The Gospel of John, chapter 9:25 reads, "One thing I do know: I was blind and now I see."
In Ghana, in the continent of Africa, many members of a local tribe suffered from blindness.
The cause of the blindness, it was discovered, was a mosquito that lived along the river banks and injected a parasite into the bloodstream of local fishermen.
To eliminate the blindness, it was necessary to find a drug that would kill the parasite that was injected into the bloodstream of the fishermen. A drug, known as Ivermectin, that kills the offspring of the parasites was developed and applied to the affected fishermen.
The blindness disappeared.
In today’s Gospel, Jesus is the remedy who eliminates another kind of blindness; namely spiritual blindness. In fact, he states in in the Gospel of St. John, chapter nine, that he "came into this world for judgment, so that those who do not see might see, and those who do see might become blind."
The man who was born blind in St. John’s gospel account was cured of his physical blindness, and he professed his faith in Jesus, "I do believe Lord."
This twice, fortunate man who received both the gift of sight and the gift of faith is an example to all of those who were "once darkness, but now are light in the Lord," Ephesians 5:8.
The Pharisees were a mean-spirited lot who opposed Jesus’ act of curing the blind man because He cured him on the Sabbath. They did not realize that the Sabbath was made for man, not man for the Sabbath.
They protested when Jesus exposed their hypocrisy, "surely we are not also blind, are we?"
Jesus let them know that, although they could see physically, they were indeed blind.
He described them as "blind leaders, leading the blind," Matthew 15:14.
We need to ask ourselves, in light of today’s Gospel, what is the fly in the ointment of our lives that blinds us to the good news of the Gospel? Is it pride? is it lust? is it mean-spiritedness? is it hypocrisy? Is it idle or irresponsible gossip? What is it?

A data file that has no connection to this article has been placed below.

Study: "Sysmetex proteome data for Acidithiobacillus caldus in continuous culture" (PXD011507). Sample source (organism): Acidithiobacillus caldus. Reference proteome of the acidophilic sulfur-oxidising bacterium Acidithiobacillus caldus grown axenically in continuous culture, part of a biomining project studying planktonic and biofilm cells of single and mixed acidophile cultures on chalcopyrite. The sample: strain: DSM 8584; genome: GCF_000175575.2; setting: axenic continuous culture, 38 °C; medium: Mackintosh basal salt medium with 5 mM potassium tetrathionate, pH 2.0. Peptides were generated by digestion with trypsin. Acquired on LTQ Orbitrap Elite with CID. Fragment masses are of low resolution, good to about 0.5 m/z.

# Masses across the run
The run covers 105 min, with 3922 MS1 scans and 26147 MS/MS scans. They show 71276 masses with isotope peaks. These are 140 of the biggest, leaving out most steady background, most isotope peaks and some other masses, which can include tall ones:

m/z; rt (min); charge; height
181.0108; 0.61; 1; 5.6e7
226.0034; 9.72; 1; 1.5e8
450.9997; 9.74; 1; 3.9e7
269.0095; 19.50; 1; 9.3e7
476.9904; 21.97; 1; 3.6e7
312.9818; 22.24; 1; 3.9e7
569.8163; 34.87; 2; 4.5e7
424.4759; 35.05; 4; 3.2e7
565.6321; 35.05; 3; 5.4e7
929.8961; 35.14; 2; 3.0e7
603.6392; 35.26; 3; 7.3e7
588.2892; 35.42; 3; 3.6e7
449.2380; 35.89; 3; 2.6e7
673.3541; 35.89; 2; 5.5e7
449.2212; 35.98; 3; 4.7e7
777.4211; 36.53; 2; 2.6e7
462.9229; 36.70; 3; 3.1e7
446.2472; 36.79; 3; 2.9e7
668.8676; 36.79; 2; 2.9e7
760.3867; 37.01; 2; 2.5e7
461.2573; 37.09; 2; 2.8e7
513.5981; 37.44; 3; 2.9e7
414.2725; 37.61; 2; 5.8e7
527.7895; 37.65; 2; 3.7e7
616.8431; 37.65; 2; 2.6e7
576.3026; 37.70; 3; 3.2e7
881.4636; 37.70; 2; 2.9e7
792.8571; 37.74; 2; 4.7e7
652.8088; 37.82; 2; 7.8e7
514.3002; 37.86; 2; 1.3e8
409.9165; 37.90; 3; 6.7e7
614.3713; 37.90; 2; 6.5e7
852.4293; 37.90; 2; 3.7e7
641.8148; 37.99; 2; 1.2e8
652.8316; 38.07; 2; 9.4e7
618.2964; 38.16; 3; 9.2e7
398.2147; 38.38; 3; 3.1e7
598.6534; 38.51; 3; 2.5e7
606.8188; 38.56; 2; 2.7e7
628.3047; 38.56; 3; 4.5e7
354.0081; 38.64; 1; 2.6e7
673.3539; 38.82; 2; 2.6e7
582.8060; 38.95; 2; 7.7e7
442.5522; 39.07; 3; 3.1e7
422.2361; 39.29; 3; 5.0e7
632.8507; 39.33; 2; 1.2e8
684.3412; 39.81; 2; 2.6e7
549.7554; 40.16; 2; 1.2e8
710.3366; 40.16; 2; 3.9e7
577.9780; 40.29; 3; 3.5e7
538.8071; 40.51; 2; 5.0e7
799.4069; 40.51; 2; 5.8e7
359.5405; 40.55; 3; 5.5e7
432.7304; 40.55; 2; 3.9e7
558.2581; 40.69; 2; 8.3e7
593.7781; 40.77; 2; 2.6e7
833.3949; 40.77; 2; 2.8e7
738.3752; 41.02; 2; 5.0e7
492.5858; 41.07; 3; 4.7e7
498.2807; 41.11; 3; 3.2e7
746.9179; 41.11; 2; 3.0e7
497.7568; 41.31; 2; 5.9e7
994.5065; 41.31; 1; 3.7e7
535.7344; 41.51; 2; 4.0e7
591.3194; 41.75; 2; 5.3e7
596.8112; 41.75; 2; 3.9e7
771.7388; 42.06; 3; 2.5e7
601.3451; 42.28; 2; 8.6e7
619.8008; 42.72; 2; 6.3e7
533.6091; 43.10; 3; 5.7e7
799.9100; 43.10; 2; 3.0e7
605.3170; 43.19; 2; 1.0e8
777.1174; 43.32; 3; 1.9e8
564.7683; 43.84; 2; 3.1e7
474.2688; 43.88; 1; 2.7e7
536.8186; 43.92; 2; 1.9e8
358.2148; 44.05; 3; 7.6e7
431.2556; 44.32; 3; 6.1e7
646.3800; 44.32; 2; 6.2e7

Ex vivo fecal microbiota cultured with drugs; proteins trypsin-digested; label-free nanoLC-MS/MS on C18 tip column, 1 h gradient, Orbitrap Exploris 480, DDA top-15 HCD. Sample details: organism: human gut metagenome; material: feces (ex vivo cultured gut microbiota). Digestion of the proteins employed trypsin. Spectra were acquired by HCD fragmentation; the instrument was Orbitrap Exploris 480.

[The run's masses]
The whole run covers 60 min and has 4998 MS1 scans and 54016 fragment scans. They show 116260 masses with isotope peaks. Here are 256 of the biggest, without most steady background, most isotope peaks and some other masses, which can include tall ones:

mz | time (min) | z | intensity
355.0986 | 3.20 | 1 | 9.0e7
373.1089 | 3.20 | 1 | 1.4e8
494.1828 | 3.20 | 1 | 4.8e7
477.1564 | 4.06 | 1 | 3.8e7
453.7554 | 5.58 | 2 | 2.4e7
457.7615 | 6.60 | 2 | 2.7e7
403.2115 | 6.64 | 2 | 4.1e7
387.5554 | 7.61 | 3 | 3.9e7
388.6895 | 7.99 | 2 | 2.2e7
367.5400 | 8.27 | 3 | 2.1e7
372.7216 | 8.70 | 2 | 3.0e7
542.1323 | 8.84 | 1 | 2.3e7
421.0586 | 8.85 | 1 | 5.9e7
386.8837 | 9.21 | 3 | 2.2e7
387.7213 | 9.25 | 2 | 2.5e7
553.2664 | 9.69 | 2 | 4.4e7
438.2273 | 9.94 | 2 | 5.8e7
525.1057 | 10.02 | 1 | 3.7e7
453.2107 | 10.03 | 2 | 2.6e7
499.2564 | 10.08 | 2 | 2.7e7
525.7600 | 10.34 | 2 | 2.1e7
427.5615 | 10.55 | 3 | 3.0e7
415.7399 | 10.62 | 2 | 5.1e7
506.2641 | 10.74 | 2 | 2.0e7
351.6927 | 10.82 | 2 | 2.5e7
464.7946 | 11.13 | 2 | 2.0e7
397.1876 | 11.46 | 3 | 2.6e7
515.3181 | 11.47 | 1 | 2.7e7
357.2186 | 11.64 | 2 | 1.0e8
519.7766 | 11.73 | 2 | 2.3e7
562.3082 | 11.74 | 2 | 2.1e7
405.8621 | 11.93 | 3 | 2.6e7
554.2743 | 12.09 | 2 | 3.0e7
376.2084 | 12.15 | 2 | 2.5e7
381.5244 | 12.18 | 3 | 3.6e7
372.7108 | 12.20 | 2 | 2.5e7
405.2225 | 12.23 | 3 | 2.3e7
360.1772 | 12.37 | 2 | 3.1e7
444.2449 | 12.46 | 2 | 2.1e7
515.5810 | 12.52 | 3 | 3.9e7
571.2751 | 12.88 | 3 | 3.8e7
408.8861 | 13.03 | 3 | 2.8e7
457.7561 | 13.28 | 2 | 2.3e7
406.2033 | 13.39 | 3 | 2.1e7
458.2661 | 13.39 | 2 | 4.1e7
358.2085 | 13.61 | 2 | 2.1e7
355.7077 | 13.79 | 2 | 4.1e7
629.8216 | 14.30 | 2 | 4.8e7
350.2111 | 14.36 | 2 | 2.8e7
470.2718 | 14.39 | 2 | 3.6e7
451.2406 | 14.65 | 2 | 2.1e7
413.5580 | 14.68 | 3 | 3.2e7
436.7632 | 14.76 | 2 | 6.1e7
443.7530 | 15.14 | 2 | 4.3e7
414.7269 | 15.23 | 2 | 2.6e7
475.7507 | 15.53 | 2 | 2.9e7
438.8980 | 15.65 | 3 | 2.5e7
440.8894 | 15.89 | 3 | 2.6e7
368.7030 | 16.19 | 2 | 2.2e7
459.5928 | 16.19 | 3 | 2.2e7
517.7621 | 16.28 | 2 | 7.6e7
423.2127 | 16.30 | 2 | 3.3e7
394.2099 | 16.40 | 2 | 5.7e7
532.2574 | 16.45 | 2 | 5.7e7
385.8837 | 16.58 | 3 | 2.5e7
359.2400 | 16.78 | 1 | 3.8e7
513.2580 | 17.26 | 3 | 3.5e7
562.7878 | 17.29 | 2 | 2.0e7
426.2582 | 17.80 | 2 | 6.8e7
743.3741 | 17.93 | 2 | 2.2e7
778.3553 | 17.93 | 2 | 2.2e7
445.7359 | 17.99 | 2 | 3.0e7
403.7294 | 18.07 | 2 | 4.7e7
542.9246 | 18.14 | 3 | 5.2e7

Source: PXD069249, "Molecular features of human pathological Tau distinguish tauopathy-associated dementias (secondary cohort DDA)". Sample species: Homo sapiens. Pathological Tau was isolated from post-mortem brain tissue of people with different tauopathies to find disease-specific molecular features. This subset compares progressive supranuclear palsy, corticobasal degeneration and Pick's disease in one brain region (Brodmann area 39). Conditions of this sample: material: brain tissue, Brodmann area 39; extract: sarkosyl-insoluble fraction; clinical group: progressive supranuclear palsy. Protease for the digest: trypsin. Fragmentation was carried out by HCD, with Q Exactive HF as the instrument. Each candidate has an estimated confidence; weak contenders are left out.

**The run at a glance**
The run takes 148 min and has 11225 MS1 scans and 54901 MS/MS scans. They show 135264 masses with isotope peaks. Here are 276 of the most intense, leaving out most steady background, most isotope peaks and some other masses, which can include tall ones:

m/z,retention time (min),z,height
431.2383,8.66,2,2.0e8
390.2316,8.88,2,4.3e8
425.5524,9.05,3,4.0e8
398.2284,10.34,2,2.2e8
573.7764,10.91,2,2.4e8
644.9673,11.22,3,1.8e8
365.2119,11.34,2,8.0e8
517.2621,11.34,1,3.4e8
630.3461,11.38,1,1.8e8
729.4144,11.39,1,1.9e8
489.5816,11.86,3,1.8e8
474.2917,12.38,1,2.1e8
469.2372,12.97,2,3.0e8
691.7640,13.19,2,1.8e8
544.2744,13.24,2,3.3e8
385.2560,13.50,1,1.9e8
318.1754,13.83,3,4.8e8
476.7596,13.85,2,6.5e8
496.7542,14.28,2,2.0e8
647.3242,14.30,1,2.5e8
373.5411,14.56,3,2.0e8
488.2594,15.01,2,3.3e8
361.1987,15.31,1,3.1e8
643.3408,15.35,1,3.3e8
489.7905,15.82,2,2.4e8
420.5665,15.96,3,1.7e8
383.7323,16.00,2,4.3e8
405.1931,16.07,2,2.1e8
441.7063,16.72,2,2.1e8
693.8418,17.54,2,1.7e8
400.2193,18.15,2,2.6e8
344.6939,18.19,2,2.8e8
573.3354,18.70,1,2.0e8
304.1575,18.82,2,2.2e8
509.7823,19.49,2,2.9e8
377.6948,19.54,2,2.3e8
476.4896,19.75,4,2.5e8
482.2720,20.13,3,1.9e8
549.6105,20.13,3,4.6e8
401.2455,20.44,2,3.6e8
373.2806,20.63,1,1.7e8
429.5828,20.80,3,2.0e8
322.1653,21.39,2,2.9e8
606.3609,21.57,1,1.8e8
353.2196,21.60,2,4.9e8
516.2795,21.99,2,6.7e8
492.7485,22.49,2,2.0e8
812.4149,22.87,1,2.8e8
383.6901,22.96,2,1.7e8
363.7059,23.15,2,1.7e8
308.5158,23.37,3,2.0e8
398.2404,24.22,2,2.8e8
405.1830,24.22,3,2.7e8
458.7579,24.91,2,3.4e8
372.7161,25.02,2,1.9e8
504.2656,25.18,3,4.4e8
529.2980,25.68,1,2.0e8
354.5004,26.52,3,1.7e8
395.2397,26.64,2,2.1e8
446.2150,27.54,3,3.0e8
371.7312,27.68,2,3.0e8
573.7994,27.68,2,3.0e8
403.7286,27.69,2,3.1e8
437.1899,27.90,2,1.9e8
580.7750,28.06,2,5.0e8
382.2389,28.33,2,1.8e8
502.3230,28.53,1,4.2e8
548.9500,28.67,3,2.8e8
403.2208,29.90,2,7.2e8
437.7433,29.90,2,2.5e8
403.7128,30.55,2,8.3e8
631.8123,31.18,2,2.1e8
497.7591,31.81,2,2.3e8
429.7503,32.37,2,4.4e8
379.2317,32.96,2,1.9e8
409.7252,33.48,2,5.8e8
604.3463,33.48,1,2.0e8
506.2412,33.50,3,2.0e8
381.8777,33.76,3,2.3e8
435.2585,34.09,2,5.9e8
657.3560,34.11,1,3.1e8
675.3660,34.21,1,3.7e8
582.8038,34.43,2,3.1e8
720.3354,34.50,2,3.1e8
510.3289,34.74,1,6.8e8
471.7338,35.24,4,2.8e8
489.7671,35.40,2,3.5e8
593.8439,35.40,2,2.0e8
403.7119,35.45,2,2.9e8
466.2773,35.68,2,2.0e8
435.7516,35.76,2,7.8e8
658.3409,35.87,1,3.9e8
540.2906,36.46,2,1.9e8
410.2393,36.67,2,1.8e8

The height of human blindness is to glory in being blind; to reject the truth when you are staring right at it.
Many people today do not want to see. They have eyes, but they see not. They prefer to tailor the truth to serve their own selfish purposes. Look at what is going on in the world of politics today!
What can anyone make of the fake news, alternate facts, intelligence surveillance, and partisan bickering that is flooding the media these days? What has become of simple honesty where a "Yes" means yes, and a "No" means no?
The blind Pharisees in today’s gospel manipulated the law of the Sabbath to undermine and reject an act of incredible goodness. They were blinded by their own self-righteousness. Strive to make sure you do not fall into the same trap.
To see, spiritually, is to be open to the good news of the gospel and to put it into practice, without being blinded by any form of human selfishness.
Fr. Hugh Duffy holds a Ph.D. from the University of Hull, England. Born in Donegal, Ireland, he was ordained in 1966 in Dublin, Ireland. He is pastor emeritus of Sacred Heart Catholic Church, Okeechobee, Florida, where he served for 30 years and built a new Church, debt-free, in 2013. He founded Christian Community Action (CCA) in Ireland that built housing for seniors, a sheltered workshop and bakery for people with disabilities, a community center, and an addiction treatment center. Since 2013 he has traveled across America as an Outreach Priest for Cross Catholic Outreach, Inc. Duffy’s recent book, “What is This Thing Called Faith?” is a collection of meditations with reflections for readers on the sayings of Jesus. For more of his reports — Click Here Now.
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